Is Medicine Overrated?


For years I have ranted about drugs, especially in terms of intellectual contamination and cancer. But my lawsuits are moderate compared to Jacob Stegenga, a philosopher of technological know-how at the University of Cambridge.

In Medical Nihilism, published by Oxford University Press, Stegenga gives a devastating critique of medicine. Most treatments, he argues, do no longer paintings thoroughly, and lots of doing greater harm than true. Therefore we have to “have little confidence in medical interventions” and hotel to them a whole lot extra sparingly. This is what Stegenga approach via medical nihilism. I learned approximately Medical Nihilism from economist Russ Roberts, who later interviewed Stegenga at the popular podcast EconTalk.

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Skepticism closer to remedy, now and then referred to as “healing nihilism,” turned into once significant, even amongst physicians, Stegenga notes. In 1860 Oliver Wendell Holmes, dean of Harvard Medical School, wrote that “if the whole materia medica, as now used, will be sunk to the lowest of the sea, it might be all of the better for humankind—and all the worse for the fishes. Such cynicism diminished with the arrival of anesthesia, antiseptic surgical.

Techniques, vaccines, and potent treatments, drastically antibiotics for infectious disease and insulin for diabetes. Stegenga calls those latter two “magic bullets,” a phrase coined via health practitioner/chemist Paul Ehrlich to explain remedies that focus on the purpose of disease without disrupting the frame’s healthy functions.

Researchers have labored mightily to discover greater magic bullets, but they continue to be uncommon. For example, imatinib, emblem name Gleevec, is “a specifically powerful treatment” for one type of leukemia, Stegenga says. But Gleevec has “severe detrimental effects, along with nausea, complications, extreme cardiac failure and not on time increase in children. Most other kinds of cancer, as well as a coronary heart ailment.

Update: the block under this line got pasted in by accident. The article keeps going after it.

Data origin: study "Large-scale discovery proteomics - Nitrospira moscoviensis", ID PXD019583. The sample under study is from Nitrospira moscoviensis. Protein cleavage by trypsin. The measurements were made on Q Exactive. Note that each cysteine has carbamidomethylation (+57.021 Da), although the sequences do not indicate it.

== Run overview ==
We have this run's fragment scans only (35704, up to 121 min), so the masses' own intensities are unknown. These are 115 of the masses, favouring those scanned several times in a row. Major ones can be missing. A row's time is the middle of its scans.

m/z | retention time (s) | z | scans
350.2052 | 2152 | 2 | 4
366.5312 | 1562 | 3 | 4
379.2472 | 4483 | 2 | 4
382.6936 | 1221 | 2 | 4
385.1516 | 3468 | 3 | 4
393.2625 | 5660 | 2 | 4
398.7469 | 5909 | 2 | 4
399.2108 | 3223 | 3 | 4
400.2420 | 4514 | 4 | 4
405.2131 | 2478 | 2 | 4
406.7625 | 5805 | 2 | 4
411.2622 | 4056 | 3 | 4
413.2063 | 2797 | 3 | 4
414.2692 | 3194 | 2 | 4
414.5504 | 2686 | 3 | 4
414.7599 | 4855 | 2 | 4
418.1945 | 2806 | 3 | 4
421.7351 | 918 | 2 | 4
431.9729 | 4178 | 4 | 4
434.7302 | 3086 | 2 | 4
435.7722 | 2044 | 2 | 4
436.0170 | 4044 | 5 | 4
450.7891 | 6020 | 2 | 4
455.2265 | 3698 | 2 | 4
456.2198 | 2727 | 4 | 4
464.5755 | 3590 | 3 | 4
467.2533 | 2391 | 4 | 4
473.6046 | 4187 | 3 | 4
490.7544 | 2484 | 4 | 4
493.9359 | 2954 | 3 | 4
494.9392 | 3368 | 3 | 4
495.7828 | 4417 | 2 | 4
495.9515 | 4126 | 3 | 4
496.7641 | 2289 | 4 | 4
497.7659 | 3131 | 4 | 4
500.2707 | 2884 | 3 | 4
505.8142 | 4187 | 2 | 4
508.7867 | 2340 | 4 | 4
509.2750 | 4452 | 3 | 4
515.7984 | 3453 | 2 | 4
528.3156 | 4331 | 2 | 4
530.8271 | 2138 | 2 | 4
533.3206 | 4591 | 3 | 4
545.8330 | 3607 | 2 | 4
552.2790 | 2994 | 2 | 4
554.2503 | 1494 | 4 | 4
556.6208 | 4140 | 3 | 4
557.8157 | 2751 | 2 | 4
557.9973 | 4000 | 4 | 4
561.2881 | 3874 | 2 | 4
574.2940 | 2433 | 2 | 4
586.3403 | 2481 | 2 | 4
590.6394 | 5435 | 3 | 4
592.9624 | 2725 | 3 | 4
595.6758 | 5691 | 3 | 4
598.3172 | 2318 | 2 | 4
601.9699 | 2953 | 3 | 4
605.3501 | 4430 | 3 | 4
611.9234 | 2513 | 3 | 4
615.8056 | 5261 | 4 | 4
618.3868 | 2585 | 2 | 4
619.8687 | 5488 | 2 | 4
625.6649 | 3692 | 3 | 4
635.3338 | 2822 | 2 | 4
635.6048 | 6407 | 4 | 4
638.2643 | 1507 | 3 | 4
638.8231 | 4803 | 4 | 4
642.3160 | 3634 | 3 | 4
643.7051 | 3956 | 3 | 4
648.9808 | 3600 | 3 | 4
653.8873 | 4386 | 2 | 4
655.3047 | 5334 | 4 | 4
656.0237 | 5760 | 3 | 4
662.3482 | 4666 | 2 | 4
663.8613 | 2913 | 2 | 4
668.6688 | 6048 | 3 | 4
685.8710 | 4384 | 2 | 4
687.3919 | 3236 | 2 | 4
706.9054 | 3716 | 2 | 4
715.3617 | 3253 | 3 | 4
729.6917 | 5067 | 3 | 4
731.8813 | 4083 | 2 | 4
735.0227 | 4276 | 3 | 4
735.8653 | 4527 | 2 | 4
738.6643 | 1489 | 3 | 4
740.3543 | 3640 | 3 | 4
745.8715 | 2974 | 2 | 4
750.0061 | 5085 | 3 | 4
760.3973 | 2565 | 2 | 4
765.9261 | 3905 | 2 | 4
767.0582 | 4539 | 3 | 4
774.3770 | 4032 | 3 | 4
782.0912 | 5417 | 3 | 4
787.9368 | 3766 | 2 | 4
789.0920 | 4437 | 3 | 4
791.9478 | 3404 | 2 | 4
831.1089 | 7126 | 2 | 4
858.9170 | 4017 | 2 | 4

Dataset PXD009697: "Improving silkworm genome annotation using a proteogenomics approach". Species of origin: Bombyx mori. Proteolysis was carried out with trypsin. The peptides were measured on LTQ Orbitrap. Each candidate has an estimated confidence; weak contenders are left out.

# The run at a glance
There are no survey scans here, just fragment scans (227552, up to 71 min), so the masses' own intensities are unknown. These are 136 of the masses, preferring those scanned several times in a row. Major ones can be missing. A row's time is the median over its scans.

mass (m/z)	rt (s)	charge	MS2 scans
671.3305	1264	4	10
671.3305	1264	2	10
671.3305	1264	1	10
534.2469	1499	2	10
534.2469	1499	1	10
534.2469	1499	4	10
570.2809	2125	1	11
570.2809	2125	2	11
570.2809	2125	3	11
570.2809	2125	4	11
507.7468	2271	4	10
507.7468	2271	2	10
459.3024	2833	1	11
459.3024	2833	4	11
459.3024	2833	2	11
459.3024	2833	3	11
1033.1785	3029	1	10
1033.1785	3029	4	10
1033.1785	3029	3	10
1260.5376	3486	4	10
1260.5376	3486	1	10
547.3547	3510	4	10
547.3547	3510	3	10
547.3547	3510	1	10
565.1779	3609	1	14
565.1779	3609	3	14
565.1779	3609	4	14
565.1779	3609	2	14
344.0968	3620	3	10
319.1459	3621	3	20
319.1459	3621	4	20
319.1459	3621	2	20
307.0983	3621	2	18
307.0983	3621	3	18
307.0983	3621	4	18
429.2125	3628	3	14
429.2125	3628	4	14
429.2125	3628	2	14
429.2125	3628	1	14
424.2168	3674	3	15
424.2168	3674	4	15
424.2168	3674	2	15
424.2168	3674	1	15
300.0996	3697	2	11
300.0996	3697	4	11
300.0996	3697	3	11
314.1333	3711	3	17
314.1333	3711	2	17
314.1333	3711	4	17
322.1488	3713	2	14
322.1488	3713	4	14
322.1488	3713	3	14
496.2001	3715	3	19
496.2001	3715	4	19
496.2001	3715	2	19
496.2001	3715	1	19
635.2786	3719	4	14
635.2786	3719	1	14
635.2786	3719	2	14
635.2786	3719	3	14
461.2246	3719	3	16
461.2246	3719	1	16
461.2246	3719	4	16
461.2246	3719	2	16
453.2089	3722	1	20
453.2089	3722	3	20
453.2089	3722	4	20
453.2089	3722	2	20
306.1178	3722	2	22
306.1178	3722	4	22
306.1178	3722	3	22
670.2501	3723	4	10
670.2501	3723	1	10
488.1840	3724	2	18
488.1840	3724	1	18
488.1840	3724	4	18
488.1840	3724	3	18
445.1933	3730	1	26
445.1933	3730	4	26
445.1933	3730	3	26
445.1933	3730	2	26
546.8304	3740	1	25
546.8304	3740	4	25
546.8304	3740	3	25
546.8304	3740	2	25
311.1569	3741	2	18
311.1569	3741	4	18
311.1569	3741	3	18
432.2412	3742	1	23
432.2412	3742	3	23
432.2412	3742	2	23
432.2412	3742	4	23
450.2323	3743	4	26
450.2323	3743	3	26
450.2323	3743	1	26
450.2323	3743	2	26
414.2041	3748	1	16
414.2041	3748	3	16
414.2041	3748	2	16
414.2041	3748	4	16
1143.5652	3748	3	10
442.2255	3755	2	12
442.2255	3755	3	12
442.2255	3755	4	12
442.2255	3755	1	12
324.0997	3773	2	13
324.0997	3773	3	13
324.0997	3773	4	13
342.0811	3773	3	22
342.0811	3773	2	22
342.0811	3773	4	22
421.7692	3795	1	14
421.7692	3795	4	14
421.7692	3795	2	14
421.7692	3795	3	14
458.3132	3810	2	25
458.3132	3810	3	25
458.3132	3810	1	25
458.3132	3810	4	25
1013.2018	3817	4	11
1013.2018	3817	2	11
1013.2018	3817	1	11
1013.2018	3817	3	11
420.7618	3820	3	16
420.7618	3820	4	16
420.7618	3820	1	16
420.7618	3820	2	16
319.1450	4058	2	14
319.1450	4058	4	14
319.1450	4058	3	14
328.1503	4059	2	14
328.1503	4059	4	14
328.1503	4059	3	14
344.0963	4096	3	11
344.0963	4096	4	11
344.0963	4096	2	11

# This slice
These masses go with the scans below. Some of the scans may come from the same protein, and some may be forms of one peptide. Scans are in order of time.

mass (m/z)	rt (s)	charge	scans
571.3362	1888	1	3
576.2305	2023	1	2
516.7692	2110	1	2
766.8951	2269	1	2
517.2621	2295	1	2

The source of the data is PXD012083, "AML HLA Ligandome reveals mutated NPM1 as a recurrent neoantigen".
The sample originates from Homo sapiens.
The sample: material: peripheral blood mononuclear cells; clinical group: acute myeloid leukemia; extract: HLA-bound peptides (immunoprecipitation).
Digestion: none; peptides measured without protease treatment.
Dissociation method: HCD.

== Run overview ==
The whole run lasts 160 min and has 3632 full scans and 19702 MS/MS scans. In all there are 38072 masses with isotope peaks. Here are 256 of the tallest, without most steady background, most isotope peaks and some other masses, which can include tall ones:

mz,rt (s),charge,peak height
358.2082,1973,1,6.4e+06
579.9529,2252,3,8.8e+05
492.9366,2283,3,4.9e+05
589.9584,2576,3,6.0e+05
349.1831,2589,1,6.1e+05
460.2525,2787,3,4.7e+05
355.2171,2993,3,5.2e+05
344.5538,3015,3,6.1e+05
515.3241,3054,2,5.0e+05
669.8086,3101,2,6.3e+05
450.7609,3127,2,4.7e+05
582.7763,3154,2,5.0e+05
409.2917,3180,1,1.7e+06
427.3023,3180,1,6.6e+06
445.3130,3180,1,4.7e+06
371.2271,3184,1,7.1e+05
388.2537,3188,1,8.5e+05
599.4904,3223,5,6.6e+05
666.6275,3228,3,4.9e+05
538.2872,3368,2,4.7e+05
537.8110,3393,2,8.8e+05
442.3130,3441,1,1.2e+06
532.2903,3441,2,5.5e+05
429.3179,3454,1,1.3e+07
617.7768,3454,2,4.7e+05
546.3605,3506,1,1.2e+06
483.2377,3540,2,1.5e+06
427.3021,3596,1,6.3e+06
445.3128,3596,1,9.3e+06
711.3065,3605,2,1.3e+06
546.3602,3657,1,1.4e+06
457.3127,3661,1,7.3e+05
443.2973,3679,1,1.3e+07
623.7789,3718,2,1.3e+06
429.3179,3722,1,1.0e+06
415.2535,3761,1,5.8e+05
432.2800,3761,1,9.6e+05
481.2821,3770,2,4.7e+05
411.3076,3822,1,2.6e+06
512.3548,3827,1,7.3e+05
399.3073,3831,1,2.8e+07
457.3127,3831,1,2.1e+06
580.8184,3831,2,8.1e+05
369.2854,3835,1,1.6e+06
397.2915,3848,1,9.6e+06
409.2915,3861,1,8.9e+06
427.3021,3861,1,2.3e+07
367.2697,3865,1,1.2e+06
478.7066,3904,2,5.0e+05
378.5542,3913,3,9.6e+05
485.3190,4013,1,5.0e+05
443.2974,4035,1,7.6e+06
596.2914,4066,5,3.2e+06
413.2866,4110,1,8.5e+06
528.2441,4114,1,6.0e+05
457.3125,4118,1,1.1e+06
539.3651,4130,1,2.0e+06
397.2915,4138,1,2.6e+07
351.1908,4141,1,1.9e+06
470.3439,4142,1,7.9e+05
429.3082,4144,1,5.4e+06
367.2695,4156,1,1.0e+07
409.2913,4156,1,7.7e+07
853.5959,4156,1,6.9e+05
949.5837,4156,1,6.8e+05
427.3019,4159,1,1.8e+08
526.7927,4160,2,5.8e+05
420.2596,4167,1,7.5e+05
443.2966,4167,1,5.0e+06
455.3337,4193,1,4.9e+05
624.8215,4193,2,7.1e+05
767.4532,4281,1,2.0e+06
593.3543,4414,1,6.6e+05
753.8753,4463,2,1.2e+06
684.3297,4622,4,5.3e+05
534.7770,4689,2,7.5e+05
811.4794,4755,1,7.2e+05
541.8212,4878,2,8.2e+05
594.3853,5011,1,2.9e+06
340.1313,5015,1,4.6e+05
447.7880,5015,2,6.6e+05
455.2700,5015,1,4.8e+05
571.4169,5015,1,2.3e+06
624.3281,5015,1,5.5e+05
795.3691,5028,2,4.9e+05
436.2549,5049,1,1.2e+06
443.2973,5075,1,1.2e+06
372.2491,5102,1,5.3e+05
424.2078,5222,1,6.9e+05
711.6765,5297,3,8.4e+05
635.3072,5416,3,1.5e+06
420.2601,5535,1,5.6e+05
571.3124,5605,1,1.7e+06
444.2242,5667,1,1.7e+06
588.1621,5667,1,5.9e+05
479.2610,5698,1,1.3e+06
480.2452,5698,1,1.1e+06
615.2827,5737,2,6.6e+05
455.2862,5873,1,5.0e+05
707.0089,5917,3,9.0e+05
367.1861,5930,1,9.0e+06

Parkinson’s, Alzheimer’s, arthritis, schizophrenia, and bipolar sickness lack therapies or dependable treatments. Many “broadly fed on” medications are “slightly effective and feature many dangerous facet effects,” Stegenga writes. Examples consist of pills for excessive cholesterol, high blood pressure, type- diabetes, and melancholy.

Stegenga warns readers no longer to prevent taking prescribed medicines without medical supervision because abrupt cessation may be volatile. But our health will enhance, and our costs reduce, Stegenga contends, if we motel to treatments a lot much less frequently. As Hippocrates as soon stated, “to do nothing is also a terrific treatment.

Anticipating objections to this thesis, Stegenga emphasizes that he isn’t always anti-technological know-how or anti-medicine. Quite the opposite. He aims to enhance medicinal drugs, aligning them with what rigorous studies simply well-known shows about the professionals and cons of remedies. His thesis has to hearten now not advocates of “opportunity” medication, which has even less empirical standing than the mainstream. He writes:

There isn’t any area I might rather be after an extreme twist of fate than in an intensive care unit. For a headache, aspirin; for many infections, antibiotics; for a few diabetics, insulin—there are a handful of truly high-quality medical interventions.

Many were observed between seventy and 90 years ago. However, by using maximum measures of medical consumption—a wide variety of patients, the number of dollars, number of prescriptions—the most normally employed interventions, especially those introduced in current decades, offer compelling warrant for scientific nihilism.